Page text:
A recent experience with Uber/Lyft brought home the limits of market incentives.
Max has been dreaming about a clean, autonomous future. Meanwhile, Uber and Lyft are both talking about initial public offerings, and a large part of their valuation is based on their positioning to run that future.
I had an experience with one of those transportation network companies (TNCs) recently that highlighted the limits of technology and the importance of considering economic incentives to provide safe products. I haven’t thought about the National Highway and Transportation Safety Administration in a while, but I’m now hoping that their budget will expand greatly so they can hire a lot of capable people to design regulations for autonomous vehicles.
In regulatory economics classes, we distinguish between “economic regulation,” which happens when agencies such as the California Public Utility Commission (CPUC) influence prices, market entry and other economic variables, and “social regulation,” which includes regulation of health, the environment and safety. The Federal Aviation Administration (FAA), in the news recently when it decided to ground the Boeing 737 Max jets in the US, provided an example of safety regulation.
The basic idea behind product safety regulation is that consumers may not be well informed about the risks associated with certain products, so the government steps in to do things like mandate air bags for passenger vehicles or ground planes. With vehicles, there is an additional market failure, because a malfunctioning vehicle could put other drivers, pedestrians, and bicyclists at risk. Since the consumer who buys and/or operates the vehicle may not fully internalize the risks to others, this creates a negative externality.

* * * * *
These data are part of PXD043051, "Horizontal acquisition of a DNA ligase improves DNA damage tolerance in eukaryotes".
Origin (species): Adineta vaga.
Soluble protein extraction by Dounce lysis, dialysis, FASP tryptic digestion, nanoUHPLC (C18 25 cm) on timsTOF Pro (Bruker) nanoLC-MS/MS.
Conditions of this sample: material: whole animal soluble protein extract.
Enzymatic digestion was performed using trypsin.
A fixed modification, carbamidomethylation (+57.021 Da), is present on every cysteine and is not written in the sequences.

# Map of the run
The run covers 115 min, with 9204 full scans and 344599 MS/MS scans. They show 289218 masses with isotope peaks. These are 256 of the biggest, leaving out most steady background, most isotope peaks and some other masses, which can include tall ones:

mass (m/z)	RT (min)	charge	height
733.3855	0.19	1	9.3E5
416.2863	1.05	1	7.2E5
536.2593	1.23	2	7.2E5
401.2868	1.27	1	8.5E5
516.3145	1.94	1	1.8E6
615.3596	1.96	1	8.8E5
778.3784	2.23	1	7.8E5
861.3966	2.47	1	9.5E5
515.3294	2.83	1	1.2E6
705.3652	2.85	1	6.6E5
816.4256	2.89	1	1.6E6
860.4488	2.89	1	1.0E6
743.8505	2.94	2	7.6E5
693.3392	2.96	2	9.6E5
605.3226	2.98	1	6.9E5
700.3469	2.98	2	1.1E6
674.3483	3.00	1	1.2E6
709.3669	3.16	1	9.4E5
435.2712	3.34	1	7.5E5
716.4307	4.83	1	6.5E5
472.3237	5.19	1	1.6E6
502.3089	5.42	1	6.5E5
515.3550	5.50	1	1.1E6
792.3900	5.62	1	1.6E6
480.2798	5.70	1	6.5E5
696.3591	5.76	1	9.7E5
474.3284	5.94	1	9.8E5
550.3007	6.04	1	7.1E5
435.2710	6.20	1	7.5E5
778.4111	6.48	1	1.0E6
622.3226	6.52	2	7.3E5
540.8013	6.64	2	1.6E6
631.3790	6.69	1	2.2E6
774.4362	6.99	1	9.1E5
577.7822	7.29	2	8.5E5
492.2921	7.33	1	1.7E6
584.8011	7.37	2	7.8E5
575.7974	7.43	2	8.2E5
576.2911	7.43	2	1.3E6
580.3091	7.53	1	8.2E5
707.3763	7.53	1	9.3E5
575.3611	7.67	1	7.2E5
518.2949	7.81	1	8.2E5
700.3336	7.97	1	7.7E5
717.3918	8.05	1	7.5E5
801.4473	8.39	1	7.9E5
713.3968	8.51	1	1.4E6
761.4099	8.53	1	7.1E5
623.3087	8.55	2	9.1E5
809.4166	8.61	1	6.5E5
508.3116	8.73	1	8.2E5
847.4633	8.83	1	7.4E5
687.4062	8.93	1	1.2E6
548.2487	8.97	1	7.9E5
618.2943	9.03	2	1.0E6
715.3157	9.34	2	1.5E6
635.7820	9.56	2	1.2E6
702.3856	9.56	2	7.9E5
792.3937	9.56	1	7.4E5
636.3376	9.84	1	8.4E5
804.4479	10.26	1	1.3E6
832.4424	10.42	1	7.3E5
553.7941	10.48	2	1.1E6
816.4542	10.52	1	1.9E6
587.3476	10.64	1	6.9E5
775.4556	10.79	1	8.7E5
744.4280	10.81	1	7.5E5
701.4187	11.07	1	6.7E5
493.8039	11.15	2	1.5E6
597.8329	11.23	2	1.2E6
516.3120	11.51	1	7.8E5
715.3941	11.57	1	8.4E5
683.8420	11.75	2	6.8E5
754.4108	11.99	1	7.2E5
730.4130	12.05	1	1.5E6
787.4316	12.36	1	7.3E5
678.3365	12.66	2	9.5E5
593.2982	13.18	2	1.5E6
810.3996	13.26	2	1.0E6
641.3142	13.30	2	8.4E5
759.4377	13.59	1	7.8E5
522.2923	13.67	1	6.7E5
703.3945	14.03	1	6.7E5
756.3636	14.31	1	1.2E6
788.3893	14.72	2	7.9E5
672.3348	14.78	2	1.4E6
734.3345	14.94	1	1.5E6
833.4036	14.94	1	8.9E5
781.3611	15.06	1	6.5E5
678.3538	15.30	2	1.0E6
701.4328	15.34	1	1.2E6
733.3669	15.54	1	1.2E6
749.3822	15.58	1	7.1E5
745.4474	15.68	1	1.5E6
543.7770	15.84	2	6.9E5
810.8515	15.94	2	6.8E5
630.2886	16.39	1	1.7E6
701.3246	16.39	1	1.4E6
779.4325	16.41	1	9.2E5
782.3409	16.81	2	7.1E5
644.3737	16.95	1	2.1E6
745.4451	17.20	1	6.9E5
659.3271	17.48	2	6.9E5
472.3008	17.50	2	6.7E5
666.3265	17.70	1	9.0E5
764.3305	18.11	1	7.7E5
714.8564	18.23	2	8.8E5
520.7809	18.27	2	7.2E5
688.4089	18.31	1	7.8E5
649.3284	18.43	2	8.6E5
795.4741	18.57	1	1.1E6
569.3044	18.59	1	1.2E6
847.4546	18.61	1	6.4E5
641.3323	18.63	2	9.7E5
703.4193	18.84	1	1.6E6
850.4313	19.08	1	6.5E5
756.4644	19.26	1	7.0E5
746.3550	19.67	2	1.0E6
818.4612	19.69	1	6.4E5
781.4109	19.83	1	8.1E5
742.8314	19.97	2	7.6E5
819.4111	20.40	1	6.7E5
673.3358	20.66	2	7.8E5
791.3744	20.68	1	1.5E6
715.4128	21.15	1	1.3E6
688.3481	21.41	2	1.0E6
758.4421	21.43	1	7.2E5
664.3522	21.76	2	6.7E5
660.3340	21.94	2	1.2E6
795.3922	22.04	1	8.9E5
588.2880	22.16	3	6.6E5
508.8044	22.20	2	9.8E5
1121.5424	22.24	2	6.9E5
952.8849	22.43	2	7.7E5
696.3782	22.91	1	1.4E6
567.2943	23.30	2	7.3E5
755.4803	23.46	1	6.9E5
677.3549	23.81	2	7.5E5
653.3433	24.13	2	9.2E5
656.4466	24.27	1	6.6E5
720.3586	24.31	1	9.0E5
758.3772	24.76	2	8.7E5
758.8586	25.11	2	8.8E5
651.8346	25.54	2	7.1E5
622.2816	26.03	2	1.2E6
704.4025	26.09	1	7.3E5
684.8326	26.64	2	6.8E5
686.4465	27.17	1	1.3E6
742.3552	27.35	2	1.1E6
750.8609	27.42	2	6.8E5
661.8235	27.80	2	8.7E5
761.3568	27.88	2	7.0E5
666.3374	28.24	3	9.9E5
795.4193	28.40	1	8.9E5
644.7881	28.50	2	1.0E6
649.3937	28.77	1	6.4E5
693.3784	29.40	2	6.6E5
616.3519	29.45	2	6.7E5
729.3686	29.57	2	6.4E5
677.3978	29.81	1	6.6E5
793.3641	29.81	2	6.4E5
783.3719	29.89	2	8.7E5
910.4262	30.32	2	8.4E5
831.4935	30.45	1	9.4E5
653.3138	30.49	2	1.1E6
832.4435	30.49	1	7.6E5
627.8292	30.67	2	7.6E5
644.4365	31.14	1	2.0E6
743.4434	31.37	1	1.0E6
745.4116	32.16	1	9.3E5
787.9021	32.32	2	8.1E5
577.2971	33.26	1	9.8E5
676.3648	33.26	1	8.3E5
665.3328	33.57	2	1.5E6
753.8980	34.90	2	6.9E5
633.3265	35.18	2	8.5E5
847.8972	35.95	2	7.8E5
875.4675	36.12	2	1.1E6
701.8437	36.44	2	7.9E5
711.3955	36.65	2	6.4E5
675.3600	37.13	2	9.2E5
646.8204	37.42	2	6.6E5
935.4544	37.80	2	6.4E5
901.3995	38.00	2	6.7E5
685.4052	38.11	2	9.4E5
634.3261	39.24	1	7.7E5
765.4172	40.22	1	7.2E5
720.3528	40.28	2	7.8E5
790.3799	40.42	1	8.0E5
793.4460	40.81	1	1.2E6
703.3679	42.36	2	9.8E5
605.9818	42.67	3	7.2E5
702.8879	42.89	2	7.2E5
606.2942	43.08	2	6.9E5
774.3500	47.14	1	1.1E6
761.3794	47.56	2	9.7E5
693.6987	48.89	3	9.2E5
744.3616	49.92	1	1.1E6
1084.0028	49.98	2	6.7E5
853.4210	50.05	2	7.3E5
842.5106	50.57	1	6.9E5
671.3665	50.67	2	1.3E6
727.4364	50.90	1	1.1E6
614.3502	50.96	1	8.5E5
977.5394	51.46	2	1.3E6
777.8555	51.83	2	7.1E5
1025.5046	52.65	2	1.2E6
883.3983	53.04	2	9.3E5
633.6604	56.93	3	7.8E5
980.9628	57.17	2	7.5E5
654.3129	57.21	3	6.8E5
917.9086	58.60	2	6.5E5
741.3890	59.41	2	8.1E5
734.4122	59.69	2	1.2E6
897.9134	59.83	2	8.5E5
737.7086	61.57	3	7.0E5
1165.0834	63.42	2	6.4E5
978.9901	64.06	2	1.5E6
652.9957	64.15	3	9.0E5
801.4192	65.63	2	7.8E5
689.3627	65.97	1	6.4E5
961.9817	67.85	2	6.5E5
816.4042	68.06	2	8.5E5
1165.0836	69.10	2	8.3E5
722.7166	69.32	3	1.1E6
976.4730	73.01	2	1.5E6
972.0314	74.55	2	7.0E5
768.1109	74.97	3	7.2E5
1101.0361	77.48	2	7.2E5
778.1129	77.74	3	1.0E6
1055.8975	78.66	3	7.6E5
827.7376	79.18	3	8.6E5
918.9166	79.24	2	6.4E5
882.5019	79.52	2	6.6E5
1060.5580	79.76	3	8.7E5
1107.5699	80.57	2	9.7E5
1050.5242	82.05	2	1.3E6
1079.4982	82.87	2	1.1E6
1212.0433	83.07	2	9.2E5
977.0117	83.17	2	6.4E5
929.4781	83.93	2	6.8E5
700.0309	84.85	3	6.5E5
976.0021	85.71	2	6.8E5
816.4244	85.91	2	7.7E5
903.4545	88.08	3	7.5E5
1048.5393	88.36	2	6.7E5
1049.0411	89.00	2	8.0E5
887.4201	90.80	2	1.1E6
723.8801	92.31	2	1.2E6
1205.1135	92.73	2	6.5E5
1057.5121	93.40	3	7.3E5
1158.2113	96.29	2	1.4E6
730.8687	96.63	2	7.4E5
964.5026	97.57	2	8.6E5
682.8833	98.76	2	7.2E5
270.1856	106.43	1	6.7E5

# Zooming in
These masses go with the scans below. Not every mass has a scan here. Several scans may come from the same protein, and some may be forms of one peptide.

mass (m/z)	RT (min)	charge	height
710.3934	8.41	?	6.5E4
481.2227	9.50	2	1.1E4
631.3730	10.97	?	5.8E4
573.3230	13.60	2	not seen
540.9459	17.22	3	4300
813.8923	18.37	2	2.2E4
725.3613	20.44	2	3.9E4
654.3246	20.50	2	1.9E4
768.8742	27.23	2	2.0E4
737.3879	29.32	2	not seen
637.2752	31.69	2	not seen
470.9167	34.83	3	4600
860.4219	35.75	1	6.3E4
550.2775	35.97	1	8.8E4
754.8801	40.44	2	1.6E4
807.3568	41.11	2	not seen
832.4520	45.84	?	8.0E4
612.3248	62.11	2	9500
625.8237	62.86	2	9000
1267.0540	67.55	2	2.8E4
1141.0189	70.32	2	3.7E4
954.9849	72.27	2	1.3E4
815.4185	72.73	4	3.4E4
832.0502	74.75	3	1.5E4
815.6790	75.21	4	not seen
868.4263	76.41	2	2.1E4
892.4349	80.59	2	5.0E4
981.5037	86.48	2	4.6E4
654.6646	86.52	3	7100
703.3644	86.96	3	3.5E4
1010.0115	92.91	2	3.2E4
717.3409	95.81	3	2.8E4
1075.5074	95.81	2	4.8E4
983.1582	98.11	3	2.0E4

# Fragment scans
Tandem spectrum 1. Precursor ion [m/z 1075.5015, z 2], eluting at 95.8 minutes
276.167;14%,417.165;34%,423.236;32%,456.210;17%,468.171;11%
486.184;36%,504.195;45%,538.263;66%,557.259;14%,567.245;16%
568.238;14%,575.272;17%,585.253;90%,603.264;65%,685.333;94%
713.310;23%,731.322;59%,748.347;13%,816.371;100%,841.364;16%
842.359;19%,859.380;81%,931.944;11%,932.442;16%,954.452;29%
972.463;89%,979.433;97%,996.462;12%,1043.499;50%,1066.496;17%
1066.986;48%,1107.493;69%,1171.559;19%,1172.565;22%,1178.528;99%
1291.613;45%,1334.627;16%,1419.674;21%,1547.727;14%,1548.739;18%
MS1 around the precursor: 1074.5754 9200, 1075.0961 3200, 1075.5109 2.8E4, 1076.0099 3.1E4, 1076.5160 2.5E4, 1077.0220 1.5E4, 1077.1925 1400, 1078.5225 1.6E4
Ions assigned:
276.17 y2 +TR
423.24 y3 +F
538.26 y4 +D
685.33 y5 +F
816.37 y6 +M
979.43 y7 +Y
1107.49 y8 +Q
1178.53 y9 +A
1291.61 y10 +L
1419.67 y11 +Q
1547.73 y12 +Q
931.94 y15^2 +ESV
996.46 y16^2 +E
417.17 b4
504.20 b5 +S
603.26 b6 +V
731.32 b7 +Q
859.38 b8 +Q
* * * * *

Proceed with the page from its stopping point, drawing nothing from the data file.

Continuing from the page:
A couple weeks ago, I had a really bad TNC driver on a ride home from the airport. (I’ve decided not to call out one particular company.) This got me thinking about these companies’ incentives to provide safe trips, these days with human drivers, but very soon with computers at the wheel.
My driver was swerving between lanes on the freeway, had trouble staying on the correct side of the yellow line on Berkeley streets and generally seemed out of it. My son shared the ride with me. He is generally less alarmist than I am (which is probably true for most 18-year-old boys relative to their mothers!), but he agreed that the driver was really dicey and possibly drunk.
I reported the driver to the company right away – both on their app and by email. At first, I imagined that the technology behind their platform would help rectify a bad situation. I figured the words “possibly drunk” would trigger an alarm in their system, then a human being at the company using GPS would pinpoint where the driver was and notify the police, who could apprehend him to give him a breathalyzer test.
In truth, I have no idea what happened. The company did not provide any details when I called and emailed the next day. But, I don’t think that the technology-assisted instantaneous response I imagined is what played out.
Based on other people’s reported experiences online, and driver discussions on Reddit, it sounds like the company may not typically notify the police. The online driver discussions suggest something like a two-strikes policy, where the first time a rider reports a possibly drunk driver, the driver is suspended for 24 hours and the second time, the driver is dropped from the platform. I suppose the 24-hour suspension helps get the person off the road, but it’s definitely not as effective as a police stop.
Both companies describe policies of “zero tolerance” for drug or alcohol use while driving, but they do not provide any details on how this is enforced.
Ah, you may be thinking, that’s exactly where robots come in. But, while it’s true that robots do not get drunk, computer software does crash, sensors malfunction and systems can go awry. My guess is that TNCs’ incentives to make sure their autonomous vehicles are working will be similar to their incentives to get drunk drivers off the road. In short, they’re profit-maximizing companies that will be weighing the costs and benefits in ways that might not align with societies’ best interests.